In recent years, Serratia marcescens has emerged as an important agent of hospital-acquired infections, such as pneumonia, urinary tract infection, septicaemia and meningitis, particularly in vulnerable patients. Compared to Klebsiella pneumoniae and Escherichia coli, S. marcescens is less commonly associated with bla KPC genes, yet few cases of plasmid transmission at the gastrointestinal level from K. pneumoniae carbapenemase (KPC)-producing Enterobacterales to S. marcescens have been described. Here we report a case of in vivo acquisition, during a 3-month period of hospitalization in the intensive care unit, of a bla KPC-3 gene carried by a pKpQIL-IT plasmid, and its probable transmission at the bronchial level among different species of Enterobacterales, including K. pneumoniae and S. marcescens. By using whole genome sequence analyses we were able provide insight into the dynamics of carbapenem-resistance determinants acquisition in the lower respiratory tract, a novel anatomical region for such plasmid transmission events, that usually involve the gastrointestinal tract. The co-presence at the same time of both wild-type and resistant Enterobacterales could have been the critical factor leading to the spread of plasmids harbouring carbapenem-resistance genes, of particular importance during surveillance screenings. The possibility of such an event may have significant consequences in terms of antimicrobial treatment, with a potential limitation of therapeutic options, thereby further complicating the clinical management of high-risk critically ill patients.

In vivo acquisition and risk of inter-species spread of bla KPC-3-plasmid from Klebsiella pneumoniae to Serratia marcescens in the lower respiratory tract

Cento, Valeria
;
2020

Abstract

In recent years, Serratia marcescens has emerged as an important agent of hospital-acquired infections, such as pneumonia, urinary tract infection, septicaemia and meningitis, particularly in vulnerable patients. Compared to Klebsiella pneumoniae and Escherichia coli, S. marcescens is less commonly associated with bla KPC genes, yet few cases of plasmid transmission at the gastrointestinal level from K. pneumoniae carbapenemase (KPC)-producing Enterobacterales to S. marcescens have been described. Here we report a case of in vivo acquisition, during a 3-month period of hospitalization in the intensive care unit, of a bla KPC-3 gene carried by a pKpQIL-IT plasmid, and its probable transmission at the bronchial level among different species of Enterobacterales, including K. pneumoniae and S. marcescens. By using whole genome sequence analyses we were able provide insight into the dynamics of carbapenem-resistance determinants acquisition in the lower respiratory tract, a novel anatomical region for such plasmid transmission events, that usually involve the gastrointestinal tract. The co-presence at the same time of both wild-type and resistant Enterobacterales could have been the critical factor leading to the spread of plasmids harbouring carbapenem-resistance genes, of particular importance during surveillance screenings. The possibility of such an event may have significant consequences in terms of antimicrobial treatment, with a potential limitation of therapeutic options, thereby further complicating the clinical management of high-risk critically ill patients.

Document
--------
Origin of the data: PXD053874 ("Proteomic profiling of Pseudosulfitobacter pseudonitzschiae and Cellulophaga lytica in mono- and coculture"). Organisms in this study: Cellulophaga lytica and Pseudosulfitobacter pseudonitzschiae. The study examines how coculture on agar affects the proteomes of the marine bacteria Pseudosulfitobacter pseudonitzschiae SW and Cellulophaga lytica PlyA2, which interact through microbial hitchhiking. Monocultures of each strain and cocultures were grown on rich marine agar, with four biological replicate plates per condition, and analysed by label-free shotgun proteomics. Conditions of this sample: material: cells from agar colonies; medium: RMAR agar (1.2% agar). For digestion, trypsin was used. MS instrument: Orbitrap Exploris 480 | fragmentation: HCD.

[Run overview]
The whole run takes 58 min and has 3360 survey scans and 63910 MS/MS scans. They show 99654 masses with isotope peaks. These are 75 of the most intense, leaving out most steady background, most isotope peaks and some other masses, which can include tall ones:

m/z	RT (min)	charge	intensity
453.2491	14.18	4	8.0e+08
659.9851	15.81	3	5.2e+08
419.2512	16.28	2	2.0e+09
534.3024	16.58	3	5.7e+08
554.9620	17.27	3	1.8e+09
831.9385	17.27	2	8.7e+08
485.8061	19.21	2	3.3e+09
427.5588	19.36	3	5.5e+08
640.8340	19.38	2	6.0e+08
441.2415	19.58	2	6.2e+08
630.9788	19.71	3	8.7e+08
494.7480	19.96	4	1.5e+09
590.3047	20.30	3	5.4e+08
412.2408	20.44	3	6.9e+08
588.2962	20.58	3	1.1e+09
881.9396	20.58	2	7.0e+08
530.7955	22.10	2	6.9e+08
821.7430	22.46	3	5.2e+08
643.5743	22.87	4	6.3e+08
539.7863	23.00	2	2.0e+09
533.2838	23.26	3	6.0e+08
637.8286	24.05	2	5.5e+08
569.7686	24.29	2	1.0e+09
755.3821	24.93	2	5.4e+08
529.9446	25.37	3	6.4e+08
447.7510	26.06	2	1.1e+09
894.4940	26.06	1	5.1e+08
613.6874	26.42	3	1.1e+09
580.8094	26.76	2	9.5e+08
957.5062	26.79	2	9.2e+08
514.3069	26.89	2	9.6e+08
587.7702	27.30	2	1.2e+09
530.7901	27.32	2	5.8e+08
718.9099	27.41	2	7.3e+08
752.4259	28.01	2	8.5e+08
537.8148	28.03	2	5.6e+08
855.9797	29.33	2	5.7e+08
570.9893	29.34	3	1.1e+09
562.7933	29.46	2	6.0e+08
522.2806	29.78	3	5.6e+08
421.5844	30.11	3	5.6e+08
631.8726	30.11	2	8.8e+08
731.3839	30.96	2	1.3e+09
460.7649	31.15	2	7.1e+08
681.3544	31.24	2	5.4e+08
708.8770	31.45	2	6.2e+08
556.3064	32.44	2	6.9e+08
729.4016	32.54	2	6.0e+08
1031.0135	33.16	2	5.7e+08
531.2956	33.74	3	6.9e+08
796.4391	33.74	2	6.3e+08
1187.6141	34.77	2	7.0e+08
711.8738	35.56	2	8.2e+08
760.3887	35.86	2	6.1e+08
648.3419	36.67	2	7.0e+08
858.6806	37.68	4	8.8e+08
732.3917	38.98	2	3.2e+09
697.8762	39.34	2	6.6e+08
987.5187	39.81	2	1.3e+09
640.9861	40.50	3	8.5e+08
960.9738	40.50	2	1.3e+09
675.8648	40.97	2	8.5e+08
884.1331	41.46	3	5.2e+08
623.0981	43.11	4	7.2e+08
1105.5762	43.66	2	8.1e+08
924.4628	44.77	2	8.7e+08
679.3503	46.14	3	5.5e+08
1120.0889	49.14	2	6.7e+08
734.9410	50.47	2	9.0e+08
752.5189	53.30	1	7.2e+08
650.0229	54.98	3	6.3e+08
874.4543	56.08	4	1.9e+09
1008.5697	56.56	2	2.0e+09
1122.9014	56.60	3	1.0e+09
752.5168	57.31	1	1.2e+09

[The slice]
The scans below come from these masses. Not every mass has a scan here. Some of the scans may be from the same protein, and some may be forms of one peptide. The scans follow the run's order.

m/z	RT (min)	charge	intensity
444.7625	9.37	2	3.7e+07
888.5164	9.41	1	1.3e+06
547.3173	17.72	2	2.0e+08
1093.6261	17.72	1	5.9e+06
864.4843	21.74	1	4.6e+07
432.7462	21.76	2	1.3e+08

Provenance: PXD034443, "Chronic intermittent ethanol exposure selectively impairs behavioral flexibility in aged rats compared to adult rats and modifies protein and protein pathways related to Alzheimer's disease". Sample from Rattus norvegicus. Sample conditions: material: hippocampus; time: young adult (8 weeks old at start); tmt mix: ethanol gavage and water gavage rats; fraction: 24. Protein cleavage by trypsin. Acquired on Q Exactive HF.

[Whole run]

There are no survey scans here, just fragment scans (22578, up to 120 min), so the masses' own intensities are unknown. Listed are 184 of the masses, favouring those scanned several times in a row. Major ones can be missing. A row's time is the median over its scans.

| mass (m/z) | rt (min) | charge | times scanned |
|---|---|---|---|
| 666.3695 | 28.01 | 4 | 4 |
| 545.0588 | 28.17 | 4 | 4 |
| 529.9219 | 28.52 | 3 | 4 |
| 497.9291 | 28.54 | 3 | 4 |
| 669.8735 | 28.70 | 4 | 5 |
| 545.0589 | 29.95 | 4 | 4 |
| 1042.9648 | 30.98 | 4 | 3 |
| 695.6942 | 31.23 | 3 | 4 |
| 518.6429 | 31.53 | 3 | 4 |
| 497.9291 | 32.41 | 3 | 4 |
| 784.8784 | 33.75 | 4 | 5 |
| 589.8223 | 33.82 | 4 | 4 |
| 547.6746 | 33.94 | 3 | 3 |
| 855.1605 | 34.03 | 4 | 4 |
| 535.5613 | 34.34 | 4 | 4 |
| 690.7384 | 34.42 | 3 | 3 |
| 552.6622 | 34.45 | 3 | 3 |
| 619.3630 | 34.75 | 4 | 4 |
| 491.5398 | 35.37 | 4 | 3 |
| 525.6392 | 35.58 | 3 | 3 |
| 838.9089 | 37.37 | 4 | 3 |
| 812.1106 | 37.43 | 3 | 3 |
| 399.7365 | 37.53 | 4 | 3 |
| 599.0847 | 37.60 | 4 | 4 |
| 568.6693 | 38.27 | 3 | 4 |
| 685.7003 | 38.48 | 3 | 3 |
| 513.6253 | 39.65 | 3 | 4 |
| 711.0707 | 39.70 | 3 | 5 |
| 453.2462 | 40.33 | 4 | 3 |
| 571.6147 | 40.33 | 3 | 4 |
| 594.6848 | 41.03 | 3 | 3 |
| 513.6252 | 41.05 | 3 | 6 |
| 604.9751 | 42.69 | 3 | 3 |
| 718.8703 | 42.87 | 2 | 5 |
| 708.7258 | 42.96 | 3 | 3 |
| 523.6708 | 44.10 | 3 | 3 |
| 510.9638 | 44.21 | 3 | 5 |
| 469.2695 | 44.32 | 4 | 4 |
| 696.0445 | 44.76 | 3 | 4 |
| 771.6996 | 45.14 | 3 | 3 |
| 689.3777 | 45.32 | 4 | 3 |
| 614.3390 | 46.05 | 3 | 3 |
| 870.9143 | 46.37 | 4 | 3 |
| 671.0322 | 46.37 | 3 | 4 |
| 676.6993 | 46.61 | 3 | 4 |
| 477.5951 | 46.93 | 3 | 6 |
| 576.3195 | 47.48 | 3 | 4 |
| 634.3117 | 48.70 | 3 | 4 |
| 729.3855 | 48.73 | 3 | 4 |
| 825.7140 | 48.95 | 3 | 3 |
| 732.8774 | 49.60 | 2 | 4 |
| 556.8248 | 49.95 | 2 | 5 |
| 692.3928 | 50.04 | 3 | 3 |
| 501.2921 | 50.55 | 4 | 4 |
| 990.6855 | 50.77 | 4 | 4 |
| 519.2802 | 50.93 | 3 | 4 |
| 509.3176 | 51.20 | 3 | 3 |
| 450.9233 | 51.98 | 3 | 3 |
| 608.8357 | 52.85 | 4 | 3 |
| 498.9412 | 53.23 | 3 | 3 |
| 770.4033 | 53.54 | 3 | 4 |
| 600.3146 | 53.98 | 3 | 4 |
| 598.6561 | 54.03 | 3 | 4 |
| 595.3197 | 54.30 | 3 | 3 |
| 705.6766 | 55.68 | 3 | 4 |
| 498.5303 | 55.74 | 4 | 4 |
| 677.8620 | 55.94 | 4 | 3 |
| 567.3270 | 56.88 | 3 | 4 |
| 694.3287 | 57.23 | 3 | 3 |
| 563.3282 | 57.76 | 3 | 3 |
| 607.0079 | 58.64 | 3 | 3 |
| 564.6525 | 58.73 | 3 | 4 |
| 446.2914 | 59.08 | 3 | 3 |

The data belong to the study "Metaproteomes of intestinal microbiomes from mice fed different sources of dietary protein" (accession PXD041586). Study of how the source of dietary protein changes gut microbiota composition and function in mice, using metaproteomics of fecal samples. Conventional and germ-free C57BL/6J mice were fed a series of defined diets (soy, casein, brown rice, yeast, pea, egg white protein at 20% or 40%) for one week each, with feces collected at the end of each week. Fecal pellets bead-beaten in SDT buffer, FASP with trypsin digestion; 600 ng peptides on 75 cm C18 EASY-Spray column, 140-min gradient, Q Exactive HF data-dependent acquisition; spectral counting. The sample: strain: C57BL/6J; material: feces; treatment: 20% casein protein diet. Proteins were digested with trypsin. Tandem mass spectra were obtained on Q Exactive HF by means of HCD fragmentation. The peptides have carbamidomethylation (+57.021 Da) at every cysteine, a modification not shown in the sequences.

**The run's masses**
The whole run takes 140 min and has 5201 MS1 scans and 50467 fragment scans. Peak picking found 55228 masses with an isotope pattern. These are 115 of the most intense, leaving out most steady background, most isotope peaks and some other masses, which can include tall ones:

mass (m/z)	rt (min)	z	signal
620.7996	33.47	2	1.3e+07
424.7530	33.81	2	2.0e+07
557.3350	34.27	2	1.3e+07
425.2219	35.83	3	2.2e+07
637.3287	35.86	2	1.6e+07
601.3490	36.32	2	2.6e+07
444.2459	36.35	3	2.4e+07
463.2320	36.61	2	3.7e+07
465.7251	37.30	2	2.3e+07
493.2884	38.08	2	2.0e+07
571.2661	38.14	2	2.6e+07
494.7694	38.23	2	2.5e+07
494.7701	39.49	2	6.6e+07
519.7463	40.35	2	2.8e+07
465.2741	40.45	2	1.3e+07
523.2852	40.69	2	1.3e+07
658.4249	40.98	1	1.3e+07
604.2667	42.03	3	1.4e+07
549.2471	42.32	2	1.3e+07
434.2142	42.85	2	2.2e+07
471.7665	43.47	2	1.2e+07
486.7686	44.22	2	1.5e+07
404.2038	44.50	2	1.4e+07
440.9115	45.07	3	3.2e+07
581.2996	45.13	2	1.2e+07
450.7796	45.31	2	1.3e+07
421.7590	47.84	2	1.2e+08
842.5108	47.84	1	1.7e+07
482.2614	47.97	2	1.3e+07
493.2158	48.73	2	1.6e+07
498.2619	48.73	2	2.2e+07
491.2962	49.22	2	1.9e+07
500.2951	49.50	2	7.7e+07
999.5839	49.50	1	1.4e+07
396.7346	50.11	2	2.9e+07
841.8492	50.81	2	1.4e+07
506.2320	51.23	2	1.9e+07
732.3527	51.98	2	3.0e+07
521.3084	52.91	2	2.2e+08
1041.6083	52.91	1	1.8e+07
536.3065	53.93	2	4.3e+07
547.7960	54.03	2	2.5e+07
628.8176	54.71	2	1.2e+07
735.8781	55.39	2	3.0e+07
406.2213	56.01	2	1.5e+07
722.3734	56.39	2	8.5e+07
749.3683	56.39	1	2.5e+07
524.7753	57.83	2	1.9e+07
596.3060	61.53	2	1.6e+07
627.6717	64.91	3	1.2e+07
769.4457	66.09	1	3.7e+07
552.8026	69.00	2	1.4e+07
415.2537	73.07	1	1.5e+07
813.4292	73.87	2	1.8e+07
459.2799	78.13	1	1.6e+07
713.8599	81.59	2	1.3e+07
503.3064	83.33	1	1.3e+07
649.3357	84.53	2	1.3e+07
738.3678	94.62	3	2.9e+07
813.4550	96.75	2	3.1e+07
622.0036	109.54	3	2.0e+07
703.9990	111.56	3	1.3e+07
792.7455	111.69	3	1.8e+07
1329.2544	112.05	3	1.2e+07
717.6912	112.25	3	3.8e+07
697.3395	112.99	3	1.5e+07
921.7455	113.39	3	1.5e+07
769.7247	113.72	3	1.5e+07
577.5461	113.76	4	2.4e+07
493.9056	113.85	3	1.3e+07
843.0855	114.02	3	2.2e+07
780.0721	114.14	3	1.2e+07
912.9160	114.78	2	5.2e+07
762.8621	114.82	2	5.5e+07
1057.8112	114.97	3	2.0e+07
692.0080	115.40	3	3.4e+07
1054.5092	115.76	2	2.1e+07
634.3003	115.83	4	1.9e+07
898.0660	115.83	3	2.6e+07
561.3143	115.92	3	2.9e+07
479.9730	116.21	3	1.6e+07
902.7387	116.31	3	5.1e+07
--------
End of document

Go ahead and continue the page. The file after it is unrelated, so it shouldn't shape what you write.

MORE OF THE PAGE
KPC-3
Serratia marcescens
plasmid transfer
Adult
Bacterial Proteins
Cross Infection
Humans
Intensive Care Units
Klebsiella Infections
Klebsiella pneumoniae
Male
Respiratory Tract Infections
Serratia Infections
Serratia marcescens
Whole Genome Sequencing
beta-Lactamases
Gene Transfer, Horizontal
Plasmids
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Utilizza questo identificativo per citare o creare un link a questo documento: http://hdl.handle.net/11699/65922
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